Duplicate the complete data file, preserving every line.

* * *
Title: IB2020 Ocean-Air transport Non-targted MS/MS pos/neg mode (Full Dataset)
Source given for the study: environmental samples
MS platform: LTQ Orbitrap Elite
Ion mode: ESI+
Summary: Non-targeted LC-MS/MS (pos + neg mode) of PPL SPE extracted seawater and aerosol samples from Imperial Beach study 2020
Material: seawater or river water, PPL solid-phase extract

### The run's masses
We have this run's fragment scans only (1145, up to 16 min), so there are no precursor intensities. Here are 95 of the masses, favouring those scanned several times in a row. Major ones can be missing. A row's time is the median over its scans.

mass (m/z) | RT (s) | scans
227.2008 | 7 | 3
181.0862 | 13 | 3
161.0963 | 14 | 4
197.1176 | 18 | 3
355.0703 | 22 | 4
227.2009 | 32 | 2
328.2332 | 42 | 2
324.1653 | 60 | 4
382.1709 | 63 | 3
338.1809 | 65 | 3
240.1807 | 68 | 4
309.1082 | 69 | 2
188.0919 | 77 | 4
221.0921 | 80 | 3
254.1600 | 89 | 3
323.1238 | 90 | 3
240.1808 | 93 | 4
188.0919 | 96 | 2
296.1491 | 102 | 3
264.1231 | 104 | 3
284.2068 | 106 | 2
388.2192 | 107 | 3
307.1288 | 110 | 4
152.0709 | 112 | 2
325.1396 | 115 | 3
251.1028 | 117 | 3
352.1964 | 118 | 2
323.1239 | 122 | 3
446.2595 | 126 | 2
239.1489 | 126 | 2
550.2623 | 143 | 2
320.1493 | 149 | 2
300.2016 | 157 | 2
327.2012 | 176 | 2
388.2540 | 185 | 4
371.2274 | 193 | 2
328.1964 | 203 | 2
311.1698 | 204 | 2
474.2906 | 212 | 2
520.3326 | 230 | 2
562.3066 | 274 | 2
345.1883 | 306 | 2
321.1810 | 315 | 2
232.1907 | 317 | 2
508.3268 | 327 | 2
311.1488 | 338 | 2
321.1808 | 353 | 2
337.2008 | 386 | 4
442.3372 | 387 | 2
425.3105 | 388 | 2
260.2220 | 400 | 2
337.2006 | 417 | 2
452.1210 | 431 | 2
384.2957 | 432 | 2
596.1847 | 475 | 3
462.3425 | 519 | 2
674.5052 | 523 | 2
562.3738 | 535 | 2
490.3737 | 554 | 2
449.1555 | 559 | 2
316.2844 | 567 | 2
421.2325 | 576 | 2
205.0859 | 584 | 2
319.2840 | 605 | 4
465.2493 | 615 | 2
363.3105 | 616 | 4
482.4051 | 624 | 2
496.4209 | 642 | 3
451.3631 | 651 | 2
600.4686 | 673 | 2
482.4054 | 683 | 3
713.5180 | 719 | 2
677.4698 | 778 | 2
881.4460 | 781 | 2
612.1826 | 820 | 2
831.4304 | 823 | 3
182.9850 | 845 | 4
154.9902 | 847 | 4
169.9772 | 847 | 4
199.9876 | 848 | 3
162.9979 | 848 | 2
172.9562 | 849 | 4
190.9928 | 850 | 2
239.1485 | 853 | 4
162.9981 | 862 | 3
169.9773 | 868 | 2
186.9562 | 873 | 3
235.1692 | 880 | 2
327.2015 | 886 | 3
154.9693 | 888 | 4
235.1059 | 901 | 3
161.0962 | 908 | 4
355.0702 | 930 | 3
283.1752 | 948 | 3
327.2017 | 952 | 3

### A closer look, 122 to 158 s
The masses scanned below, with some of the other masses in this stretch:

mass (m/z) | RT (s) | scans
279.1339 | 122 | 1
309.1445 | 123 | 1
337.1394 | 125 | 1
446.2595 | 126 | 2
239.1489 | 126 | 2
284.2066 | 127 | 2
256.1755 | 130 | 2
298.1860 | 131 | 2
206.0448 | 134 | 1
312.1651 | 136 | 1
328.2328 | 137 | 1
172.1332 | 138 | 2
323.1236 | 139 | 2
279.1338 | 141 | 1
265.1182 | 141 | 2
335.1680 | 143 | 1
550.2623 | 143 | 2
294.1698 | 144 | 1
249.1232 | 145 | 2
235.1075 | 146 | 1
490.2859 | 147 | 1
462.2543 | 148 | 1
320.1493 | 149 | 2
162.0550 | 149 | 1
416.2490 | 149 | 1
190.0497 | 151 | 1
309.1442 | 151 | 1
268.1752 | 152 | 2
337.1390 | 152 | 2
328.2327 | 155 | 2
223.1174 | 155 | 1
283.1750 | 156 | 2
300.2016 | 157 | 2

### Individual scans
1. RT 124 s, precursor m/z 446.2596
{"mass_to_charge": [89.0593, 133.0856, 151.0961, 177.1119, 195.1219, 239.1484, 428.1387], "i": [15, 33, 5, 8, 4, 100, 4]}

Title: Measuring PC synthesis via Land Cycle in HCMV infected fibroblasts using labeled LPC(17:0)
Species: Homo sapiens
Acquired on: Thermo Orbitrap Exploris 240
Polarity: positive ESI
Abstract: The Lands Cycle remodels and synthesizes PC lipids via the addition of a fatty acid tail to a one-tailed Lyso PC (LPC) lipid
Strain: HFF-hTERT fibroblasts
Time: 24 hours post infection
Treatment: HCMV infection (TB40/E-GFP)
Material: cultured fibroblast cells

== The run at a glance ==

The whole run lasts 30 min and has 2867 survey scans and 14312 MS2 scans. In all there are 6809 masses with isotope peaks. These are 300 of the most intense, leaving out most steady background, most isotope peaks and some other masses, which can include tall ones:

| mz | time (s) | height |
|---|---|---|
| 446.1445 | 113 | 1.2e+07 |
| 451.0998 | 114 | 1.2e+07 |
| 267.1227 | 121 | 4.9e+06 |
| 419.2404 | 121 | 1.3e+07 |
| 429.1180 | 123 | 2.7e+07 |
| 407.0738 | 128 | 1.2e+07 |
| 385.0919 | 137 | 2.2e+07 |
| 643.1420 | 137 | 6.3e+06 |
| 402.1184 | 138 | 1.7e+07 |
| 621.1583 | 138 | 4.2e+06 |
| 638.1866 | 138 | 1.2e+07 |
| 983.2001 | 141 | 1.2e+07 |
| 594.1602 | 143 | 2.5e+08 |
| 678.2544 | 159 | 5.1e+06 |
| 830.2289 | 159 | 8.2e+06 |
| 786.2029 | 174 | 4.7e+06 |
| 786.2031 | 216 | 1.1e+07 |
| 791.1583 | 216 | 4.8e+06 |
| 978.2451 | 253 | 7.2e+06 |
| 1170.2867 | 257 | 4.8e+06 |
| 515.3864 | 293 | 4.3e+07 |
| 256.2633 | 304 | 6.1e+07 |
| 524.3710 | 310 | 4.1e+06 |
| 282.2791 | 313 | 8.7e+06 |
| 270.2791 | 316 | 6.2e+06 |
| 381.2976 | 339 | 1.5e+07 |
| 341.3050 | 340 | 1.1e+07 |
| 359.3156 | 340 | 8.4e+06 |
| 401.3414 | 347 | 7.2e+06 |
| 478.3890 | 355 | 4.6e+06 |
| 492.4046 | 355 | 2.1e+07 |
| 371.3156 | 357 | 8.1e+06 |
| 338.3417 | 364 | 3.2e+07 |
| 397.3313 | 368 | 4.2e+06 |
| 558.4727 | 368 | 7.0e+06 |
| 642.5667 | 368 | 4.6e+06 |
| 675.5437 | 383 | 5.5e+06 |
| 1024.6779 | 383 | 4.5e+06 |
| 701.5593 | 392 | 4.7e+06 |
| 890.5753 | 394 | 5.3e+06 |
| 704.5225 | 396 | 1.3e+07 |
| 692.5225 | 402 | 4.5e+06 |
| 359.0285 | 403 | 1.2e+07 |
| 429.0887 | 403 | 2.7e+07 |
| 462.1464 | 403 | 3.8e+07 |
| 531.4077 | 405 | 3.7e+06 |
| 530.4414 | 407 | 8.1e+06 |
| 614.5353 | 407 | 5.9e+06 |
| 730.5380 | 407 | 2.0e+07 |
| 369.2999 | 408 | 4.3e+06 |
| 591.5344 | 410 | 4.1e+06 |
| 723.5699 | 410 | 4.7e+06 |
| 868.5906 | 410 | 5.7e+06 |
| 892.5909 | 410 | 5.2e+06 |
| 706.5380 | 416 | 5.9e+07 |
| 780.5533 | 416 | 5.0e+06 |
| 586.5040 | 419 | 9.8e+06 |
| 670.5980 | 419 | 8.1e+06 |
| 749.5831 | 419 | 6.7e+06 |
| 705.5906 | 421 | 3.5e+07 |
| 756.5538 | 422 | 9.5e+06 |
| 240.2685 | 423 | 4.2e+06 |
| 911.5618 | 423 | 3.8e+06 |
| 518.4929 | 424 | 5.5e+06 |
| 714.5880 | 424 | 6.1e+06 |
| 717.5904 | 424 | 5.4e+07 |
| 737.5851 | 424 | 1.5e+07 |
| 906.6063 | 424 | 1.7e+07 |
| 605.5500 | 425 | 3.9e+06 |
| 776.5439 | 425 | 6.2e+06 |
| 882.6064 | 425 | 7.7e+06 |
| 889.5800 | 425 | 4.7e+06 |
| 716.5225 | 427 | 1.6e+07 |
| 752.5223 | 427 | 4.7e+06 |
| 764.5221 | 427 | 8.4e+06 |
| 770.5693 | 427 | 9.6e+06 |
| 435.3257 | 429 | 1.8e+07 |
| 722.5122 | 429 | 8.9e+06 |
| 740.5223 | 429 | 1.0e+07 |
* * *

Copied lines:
Title: IB2020 Ocean-Air transport Non-targted MS/MS pos/neg mode (Full Dataset)
Source given for the study: environmental samples
MS platform: LTQ Orbitrap Elite
Ion mode: ESI+
Summary: Non-targeted LC-MS/MS (pos + neg mode) of PPL SPE extracted seawater and aerosol samples from Imperial Beach study 2020
Material: seawater or river water, PPL solid-phase extract

### The run's masses
We have this run's fragment scans only (1145, up to 16 min), so there are no precursor intensities. Here are 95 of the masses, favouring those scanned several times in a row. Major ones can be missing. A row's time is the median over its scans.

mass (m/z) | RT (s) | scans
227.2008 | 7 | 3
181.0862 | 13 | 3
161.0963 | 14 | 4
197.1176 | 18 | 3
355.0703 | 22 | 4
227.2009 | 32 | 2
328.2332 | 42 | 2
324.1653 | 60 | 4
382.1709 | 63 | 3
338.1809 | 65 | 3
240.1807 | 68 | 4
309.1082 | 69 | 2
188.0919 | 77 | 4
221.0921 | 80 | 3
254.1600 | 89 | 3
323.1238 | 90 | 3
240.1808 | 93 | 4
188.0919 | 96 | 2
296.1491 | 102 | 3
264.1231 | 104 | 3
284.2068 | 106 | 2
388.2192 | 107 | 3
307.1288 | 110 | 4
152.0709 | 112 | 2
325.1396 | 115 | 3
251.1028 | 117 | 3
352.1964 | 118 | 2
323.1239 | 122 | 3
446.2595 | 126 | 2
239.1489 | 126 | 2
550.2623 | 143 | 2
320.1493 | 149 | 2
300.2016 | 157 | 2
327.2012 | 176 | 2
388.2540 | 185 | 4
371.2274 | 193 | 2
328.1964 | 203 | 2
311.1698 | 204 | 2
474.2906 | 212 | 2
520.3326 | 230 | 2
562.3066 | 274 | 2
345.1883 | 306 | 2
321.1810 | 315 | 2
232.1907 | 317 | 2
508.3268 | 327 | 2
311.1488 | 338 | 2
321.1808 | 353 | 2
337.2008 | 386 | 4
442.3372 | 387 | 2
425.3105 | 388 | 2
260.2220 | 400 | 2
337.2006 | 417 | 2
452.1210 | 431 | 2
384.2957 | 432 | 2
596.1847 | 475 | 3
462.3425 | 519 | 2
674.5052 | 523 | 2
562.3738 | 535 | 2
490.3737 | 554 | 2
449.1555 | 559 | 2
316.2844 | 567 | 2
421.2325 | 576 | 2
205.0859 | 584 | 2
319.2840 | 605 | 4
465.2493 | 615 | 2
363.3105 | 616 | 4
482.4051 | 624 | 2
496.4209 | 642 | 3
451.3631 | 651 | 2
600.4686 | 673 | 2
482.4054 | 683 | 3
713.5180 | 719 | 2
677.4698 | 778 | 2
881.4460 | 781 | 2
612.1826 | 820 | 2
831.4304 | 823 | 3
182.9850 | 845 | 4
154.9902 | 847 | 4
169.9772 | 847 | 4
199.9876 | 848 | 3
162.9979 | 848 | 2
172.9562 | 849 | 4
190.9928 | 850 | 2
239.1485 | 853 | 4
162.9981 | 862 | 3
169.9773 | 868 | 2
186.9562 | 873 | 3
235.1692 | 880 | 2
327.2015 | 886 | 3
154.9693 | 888 | 4
235.1059 | 901 | 3
161.0962 | 908 | 4
355.0702 | 930 | 3
283.1752 | 948 | 3
327.2017 | 952 | 3

### A closer look, 122 to 158 s
The masses scanned below, with some of the other masses in this stretch:

mass (m/z) | RT (s) | scans
279.1339 | 122 | 1
309.1445 | 123 | 1
337.1394 | 125 | 1
446.2595 | 126 | 2
239.1489 | 126 | 2
284.2066 | 127 | 2
256.1755 | 130 | 2
298.1860 | 131 | 2
206.0448 | 134 | 1
312.1651 | 136 | 1
328.2328 | 137 | 1
172.1332 | 138 | 2
323.1236 | 139 | 2
279.1338 | 141 | 1
265.1182 | 141 | 2
335.1680 | 143 | 1
550.2623 | 143 | 2
294.1698 | 144 | 1
249.1232 | 145 | 2
235.1075 | 146 | 1
490.2859 | 147 | 1
462.2543 | 148 | 1
320.1493 | 149 | 2
162.0550 | 149 | 1
416.2490 | 149 | 1
190.0497 | 151 | 1
309.1442 | 151 | 1
268.1752 | 152 | 2
337.1390 | 152 | 2
328.2327 | 155 | 2
223.1174 | 155 | 1
283.1750 | 156 | 2
300.2016 | 157 | 2

### Individual scans
1. RT 124 s, precursor m/z 446.2596
{"mass_to_charge": [89.0593, 133.0856, 151.0961, 177.1119, 195.1219, 239.1484, 428.1387], "i": [15, 33, 5, 8, 4, 100, 4]}

Title: Measuring PC synthesis via Land Cycle in HCMV infected fibroblasts using labeled LPC(17:0)
Species: Homo sapiens
Acquired on: Thermo Orbitrap Exploris 240
Polarity: positive ESI
Abstract: The Lands Cycle remodels and synthesizes PC lipids via the addition of a fatty acid tail to a one-tailed Lyso PC (LPC) lipid
Strain: HFF-hTERT fibroblasts
Time: 24 hours post infection
Treatment: HCMV infection (TB40/E-GFP)
Material: cultured fibroblast cells

== The run at a glance ==

The whole run lasts 30 min and has 2867 survey scans and 14312 MS2 scans. In all there are 6809 masses with isotope peaks. These are 300 of the most intense, leaving out most steady background, most isotope peaks and some other masses, which can include tall ones:

| mz | time (s) | height |
|---|---|---|
| 446.1445 | 113 | 1.2e+07 |
| 451.0998 | 114 | 1.2e+07 |
| 267.1227 | 121 | 4.9e+06 |
| 419.2404 | 121 | 1.3e+07 |
| 429.1180 | 123 | 2.7e+07 |
| 407.0738 | 128 | 1.2e+07 |
| 385.0919 | 137 | 2.2e+07 |
| 643.1420 | 137 | 6.3e+06 |
| 402.1184 | 138 | 1.7e+07 |
| 621.1583 | 138 | 4.2e+06 |
| 638.1866 | 138 | 1.2e+07 |
| 983.2001 | 141 | 1.2e+07 |
| 594.1602 | 143 | 2.5e+08 |
| 678.2544 | 159 | 5.1e+06 |
| 830.2289 | 159 | 8.2e+06 |
| 786.2029 | 174 | 4.7e+06 |
| 786.2031 | 216 | 1.1e+07 |
| 791.1583 | 216 | 4.8e+06 |
| 978.2451 | 253 | 7.2e+06 |
| 1170.2867 | 257 | 4.8e+06 |
| 515.3864 | 293 | 4.3e+07 |
| 256.2633 | 304 | 6.1e+07 |
| 524.3710 | 310 | 4.1e+06 |
| 282.2791 | 313 | 8.7e+06 |
| 270.2791 | 316 | 6.2e+06 |
| 381.2976 | 339 | 1.5e+07 |
| 341.3050 | 340 | 1.1e+07 |
| 359.3156 | 340 | 8.4e+06 |
| 401.3414 | 347 | 7.2e+06 |
| 478.3890 | 355 | 4.6e+06 |
| 492.4046 | 355 | 2.1e+07 |
| 371.3156 | 357 | 8.1e+06 |
| 338.3417 | 364 | 3.2e+07 |
| 397.3313 | 368 | 4.2e+06 |
| 558.4727 | 368 | 7.0e+06 |
| 642.5667 | 368 | 4.6e+06 |
| 675.5437 | 383 | 5.5e+06 |
| 1024.6779 | 383 | 4.5e+06 |
| 701.5593 | 392 | 4.7e+06 |
| 890.5753 | 394 | 5.3e+06 |
| 704.5225 | 396 | 1.3e+07 |
| 692.5225 | 402 | 4.5e+06 |
| 359.0285 | 403 | 1.2e+07 |
| 429.0887 | 403 | 2.7e+07 |
| 462.1464 | 403 | 3.8e+07 |
| 531.4077 | 405 | 3.7e+06 |
| 530.4414 | 407 | 8.1e+06 |
| 614.5353 | 407 | 5.9e+06 |
| 730.5380 | 407 | 2.0e+07 |
| 369.2999 | 408 | 4.3e+06 |
| 591.5344 | 410 | 4.1e+06 |
| 723.5699 | 410 | 4.7e+06 |
| 868.5906 | 410 | 5.7e+06 |
| 892.5909 | 410 | 5.2e+06 |
| 706.5380 | 416 | 5.9e+07 |
| 780.5533 | 416 | 5.0e+06 |
| 586.5040 | 419 | 9.8e+06 |
| 670.5980 | 419 | 8.1e+06 |
| 749.5831 | 419 | 6.7e+06 |
| 705.5906 | 421 | 3.5e+07 |
| 756.5538 | 422 | 9.5e+06 |
| 240.2685 | 423 | 4.2e+06 |
| 911.5618 | 423 | 3.8e+06 |
| 518.4929 | 424 | 5.5e+06 |
| 714.5880 | 424 | 6.1e+06 |
| 717.5904 | 424 | 5.4e+07 |
| 737.5851 | 424 | 1.5e+07 |
| 906.6063 | 424 | 1.7e+07 |
| 605.5500 | 425 | 3.9e+06 |
| 776.5439 | 425 | 6.2e+06 |
| 882.6064 | 425 | 7.7e+06 |
| 889.5800 | 425 | 4.7e+06 |
| 716.5225 | 427 | 1.6e+07 |
| 752.5223 | 427 | 4.7e+06 |
| 764.5221 | 427 | 8.4e+06 |
| 770.5693 | 427 | 9.6e+06 |
| 435.3257 | 429 | 1.8e+07 |
| 722.5122 | 429 | 8.9e+06 |
| 740.5223 | 429 | 1.0e+07 |